Johny Pitts wins Jhalak prize for 'beautiful' history of black Europe

Sian Cain

Johny Pitts has won the Jhalak prize for his debut book Afropean, an examination of life in black communities across Europe.

The television presenter, photographer and musician was announced as the winner of the annual award for writers of colour in an online ceremony on Tuesday night. He won £1,000 and a trophy sculpted by artist Neda Koochakian Fard.

Related: Johny Pitts: ‘I’m working towards a multiculturalism 2.0’

Pitts, who was born in Sheffield to an African American father and a white English mother, wrote Afropean after a five-month journey exploring the lives and communities of black Europeans in 10 countries. In the book, Pitts visits places like Stockholm’s Rinkeby district, where 90% of inhabitants are migrants, and Clichy Sous Bois in Paris, where the 2005 riots began.

Speaking to the Observer in 2019, Pitts said he had learned “that the black experience can’t be pinned down to a solid thing. As I travelled, I met Tunisians who had a real problem with Somalians in Sweden, or Martinicans who looked down their noses at Senegalese in France. No matter how much I tried to fit it all together, it never fitted perfectly. Yet at the same time, I saw lots of opportunities for black communities to come together and lots of instances where they did. I saw a continent full of opportunity, of commonalities, of possible solidarities, but ultimately what I found empowering was knowing that the continent was full of people like me.”

From more than 150 submitted books, Afropean was unanimously named the winner by the judges, poet Roy McFarlane, journalist Anita Sethi, and authors Kerry Young and Nikesh Shukla, the latter having cofounded the prize.

Shukla called Afropean an “open-armed book” that “embodies exactly the reasons we set up the prize in the first place”, while McFarlane described it as “a beautiful book to return to time and time again”. Young said it was “exceptionally thoughtful” with a “strong moral compass.”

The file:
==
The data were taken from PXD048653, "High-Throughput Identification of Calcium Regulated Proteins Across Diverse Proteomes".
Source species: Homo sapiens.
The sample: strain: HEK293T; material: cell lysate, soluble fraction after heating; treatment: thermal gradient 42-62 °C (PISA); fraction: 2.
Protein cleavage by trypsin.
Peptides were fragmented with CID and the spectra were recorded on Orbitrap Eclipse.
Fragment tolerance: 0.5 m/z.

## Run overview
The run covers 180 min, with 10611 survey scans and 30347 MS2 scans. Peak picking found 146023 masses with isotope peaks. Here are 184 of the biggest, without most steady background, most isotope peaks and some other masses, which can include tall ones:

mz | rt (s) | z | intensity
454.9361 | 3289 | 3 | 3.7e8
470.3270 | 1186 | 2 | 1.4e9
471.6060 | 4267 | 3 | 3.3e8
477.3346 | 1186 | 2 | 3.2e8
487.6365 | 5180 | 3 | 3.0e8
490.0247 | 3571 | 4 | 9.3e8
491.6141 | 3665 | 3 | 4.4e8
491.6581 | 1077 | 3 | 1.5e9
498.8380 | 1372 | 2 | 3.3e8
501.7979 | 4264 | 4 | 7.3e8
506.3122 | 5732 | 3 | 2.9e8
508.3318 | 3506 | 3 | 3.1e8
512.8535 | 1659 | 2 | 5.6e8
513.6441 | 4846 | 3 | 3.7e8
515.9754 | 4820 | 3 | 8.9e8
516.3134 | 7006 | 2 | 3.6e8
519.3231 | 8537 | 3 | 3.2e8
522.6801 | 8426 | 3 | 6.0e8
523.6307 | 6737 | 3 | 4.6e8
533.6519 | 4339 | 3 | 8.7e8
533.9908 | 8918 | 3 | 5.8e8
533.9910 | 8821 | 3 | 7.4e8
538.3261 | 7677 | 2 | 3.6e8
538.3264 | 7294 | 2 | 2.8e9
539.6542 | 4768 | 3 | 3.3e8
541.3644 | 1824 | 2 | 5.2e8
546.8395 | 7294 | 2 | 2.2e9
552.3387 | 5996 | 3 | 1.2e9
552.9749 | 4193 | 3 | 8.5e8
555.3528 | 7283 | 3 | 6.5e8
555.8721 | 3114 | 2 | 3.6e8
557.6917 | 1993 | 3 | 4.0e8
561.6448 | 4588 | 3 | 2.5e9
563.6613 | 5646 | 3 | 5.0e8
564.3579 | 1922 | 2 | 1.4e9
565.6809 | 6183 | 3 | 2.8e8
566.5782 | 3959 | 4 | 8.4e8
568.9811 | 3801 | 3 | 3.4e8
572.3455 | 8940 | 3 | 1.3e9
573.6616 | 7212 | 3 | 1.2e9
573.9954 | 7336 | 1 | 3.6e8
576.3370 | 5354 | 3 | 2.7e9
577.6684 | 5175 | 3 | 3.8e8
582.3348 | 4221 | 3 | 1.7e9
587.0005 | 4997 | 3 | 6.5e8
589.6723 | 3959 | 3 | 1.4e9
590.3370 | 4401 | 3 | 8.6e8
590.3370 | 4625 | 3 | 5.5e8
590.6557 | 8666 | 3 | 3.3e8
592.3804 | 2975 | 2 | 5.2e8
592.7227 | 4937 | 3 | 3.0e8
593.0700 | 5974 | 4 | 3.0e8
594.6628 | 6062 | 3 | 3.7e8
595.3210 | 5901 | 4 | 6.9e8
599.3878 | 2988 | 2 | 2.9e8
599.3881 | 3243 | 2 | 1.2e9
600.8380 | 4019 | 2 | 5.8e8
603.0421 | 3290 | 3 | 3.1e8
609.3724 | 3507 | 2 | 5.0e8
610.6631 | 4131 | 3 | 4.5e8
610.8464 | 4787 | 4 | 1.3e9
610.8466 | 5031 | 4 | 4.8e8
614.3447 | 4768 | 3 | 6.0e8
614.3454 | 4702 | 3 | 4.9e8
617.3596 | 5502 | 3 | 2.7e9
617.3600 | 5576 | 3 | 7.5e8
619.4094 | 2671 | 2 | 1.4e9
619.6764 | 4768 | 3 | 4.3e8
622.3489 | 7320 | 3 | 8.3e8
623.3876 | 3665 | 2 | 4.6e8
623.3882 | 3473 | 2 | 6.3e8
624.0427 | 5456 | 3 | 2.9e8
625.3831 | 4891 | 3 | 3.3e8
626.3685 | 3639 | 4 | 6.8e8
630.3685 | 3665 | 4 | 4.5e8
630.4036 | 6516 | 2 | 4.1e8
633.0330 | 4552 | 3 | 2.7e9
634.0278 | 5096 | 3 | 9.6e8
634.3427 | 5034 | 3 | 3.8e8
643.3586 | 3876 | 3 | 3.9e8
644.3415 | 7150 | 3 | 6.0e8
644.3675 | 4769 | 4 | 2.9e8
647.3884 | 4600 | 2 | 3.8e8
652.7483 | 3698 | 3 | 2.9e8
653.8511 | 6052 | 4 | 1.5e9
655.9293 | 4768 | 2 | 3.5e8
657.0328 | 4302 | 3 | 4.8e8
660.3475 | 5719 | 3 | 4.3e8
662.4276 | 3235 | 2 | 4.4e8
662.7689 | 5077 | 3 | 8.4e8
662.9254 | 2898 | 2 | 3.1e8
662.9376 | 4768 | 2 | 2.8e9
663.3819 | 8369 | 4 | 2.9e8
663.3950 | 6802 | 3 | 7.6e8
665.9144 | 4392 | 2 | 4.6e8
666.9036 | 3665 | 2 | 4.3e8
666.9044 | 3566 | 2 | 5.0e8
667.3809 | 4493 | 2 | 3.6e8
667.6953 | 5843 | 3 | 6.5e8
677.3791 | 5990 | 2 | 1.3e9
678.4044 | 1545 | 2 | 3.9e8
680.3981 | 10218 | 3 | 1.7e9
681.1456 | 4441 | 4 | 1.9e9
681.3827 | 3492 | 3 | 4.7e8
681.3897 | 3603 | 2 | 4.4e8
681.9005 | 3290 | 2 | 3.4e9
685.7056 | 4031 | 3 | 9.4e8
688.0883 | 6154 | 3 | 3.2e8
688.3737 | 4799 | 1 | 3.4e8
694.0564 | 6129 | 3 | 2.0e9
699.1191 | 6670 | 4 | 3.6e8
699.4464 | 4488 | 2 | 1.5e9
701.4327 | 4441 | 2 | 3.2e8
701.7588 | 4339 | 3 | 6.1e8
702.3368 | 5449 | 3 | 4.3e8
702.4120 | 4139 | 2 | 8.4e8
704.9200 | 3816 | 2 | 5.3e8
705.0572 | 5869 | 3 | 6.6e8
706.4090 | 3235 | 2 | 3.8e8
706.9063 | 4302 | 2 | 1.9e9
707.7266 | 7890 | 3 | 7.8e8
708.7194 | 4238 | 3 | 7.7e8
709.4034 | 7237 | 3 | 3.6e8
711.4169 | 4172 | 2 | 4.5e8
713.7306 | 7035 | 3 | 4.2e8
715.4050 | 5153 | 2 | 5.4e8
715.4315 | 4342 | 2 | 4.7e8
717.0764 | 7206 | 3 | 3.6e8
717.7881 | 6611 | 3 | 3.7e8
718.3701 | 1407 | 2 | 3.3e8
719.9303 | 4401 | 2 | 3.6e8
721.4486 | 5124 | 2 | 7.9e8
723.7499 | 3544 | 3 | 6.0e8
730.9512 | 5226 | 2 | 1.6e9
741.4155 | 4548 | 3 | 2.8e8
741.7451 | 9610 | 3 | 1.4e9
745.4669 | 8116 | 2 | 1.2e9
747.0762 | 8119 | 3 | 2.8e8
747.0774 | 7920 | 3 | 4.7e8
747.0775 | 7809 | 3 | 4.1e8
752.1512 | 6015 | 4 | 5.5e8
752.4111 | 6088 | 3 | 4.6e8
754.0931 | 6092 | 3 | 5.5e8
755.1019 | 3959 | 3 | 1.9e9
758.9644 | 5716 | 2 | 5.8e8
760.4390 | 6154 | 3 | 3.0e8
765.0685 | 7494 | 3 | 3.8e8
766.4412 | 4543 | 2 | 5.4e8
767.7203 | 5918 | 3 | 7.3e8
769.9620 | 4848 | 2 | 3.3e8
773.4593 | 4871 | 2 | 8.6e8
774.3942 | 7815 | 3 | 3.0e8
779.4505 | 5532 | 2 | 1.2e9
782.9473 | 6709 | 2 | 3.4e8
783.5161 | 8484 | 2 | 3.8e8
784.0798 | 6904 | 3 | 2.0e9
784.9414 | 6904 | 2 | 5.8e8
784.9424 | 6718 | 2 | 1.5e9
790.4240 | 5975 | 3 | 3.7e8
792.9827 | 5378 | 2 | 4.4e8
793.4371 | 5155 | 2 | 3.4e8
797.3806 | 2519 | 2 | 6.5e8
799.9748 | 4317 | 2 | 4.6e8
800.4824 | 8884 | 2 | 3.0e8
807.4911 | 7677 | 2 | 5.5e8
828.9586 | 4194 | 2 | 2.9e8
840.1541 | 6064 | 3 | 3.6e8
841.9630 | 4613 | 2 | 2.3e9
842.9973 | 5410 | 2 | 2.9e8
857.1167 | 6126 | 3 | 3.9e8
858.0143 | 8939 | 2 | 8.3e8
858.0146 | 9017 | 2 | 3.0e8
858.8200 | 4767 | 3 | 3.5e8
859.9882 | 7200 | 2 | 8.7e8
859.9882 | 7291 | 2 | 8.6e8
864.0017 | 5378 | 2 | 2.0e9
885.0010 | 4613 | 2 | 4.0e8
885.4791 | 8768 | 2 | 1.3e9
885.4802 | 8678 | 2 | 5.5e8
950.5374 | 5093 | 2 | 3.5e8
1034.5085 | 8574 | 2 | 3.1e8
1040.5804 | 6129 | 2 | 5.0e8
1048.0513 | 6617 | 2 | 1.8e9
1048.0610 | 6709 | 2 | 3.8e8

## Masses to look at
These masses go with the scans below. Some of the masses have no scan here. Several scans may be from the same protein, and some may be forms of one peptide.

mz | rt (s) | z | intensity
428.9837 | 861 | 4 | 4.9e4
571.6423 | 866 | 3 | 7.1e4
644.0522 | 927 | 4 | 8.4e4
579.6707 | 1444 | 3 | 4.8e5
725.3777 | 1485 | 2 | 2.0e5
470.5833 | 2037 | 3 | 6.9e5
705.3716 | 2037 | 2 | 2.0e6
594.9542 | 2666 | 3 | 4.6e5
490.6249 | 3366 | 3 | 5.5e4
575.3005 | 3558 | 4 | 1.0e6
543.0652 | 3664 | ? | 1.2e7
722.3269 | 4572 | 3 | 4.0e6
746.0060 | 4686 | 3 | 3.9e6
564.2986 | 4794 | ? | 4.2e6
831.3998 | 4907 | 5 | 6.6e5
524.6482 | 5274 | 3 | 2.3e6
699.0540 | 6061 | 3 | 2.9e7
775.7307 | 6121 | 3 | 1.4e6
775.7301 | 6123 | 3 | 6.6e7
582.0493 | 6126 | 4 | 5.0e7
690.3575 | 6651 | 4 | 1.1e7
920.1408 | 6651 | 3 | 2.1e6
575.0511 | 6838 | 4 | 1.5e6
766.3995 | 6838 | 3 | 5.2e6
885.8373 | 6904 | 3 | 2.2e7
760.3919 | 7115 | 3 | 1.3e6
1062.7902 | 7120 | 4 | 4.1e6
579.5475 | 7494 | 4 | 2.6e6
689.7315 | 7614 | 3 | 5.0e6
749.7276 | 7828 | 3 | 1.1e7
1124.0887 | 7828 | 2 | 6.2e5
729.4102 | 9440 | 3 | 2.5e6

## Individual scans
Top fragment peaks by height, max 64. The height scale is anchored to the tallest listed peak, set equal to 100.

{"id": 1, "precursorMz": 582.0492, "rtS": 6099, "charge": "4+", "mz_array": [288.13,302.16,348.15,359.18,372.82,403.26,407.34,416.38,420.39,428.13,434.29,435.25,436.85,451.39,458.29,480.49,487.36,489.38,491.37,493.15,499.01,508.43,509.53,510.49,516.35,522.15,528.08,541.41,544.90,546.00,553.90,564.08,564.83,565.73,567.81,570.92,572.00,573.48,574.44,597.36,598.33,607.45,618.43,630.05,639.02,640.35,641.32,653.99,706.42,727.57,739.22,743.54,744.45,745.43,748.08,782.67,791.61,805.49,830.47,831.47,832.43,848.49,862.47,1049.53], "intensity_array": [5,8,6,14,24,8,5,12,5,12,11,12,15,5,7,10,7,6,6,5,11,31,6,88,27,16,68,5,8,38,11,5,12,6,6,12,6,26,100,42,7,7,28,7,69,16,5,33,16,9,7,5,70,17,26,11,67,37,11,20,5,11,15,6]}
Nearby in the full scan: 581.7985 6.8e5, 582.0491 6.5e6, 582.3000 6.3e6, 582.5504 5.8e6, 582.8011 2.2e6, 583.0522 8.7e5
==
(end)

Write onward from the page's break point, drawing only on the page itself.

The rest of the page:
Pitts’s debut won on a six-book shortlist that included three other first time writers - Candice Carty-Williams’s bestselling novel Queenie, Yvonne Battle-Felton’s historical novel Remembered and Mary Jean Chan’s poetry collection Flèche – as well as Romesh Gunesekera’s novel Suncatcher and Dean Atta’s children’s novel in verse, The Black Flamingo.

Now in its fourth year, the Jhalak prize was set up in 2016 by authors Sunny Singh and Shukla, and Media Diversified to award the best book by a British or British-resident black, Asian and minority ethnic author. It has previously been won by Jacob Ross, Reni Eddo-Lodge and Guy Gunaratne.

In 2017, Tory MP Philip Davies complained to the Equality and Human Rights Commission that the Jhalak prize breached discrimination rules, arguing that the prize was unfair to white authors and was an example of “positive discrimination”. The EHRC dismissed his complaint after an investigation, which Singh said had caused “enormous stress” and wasted resources.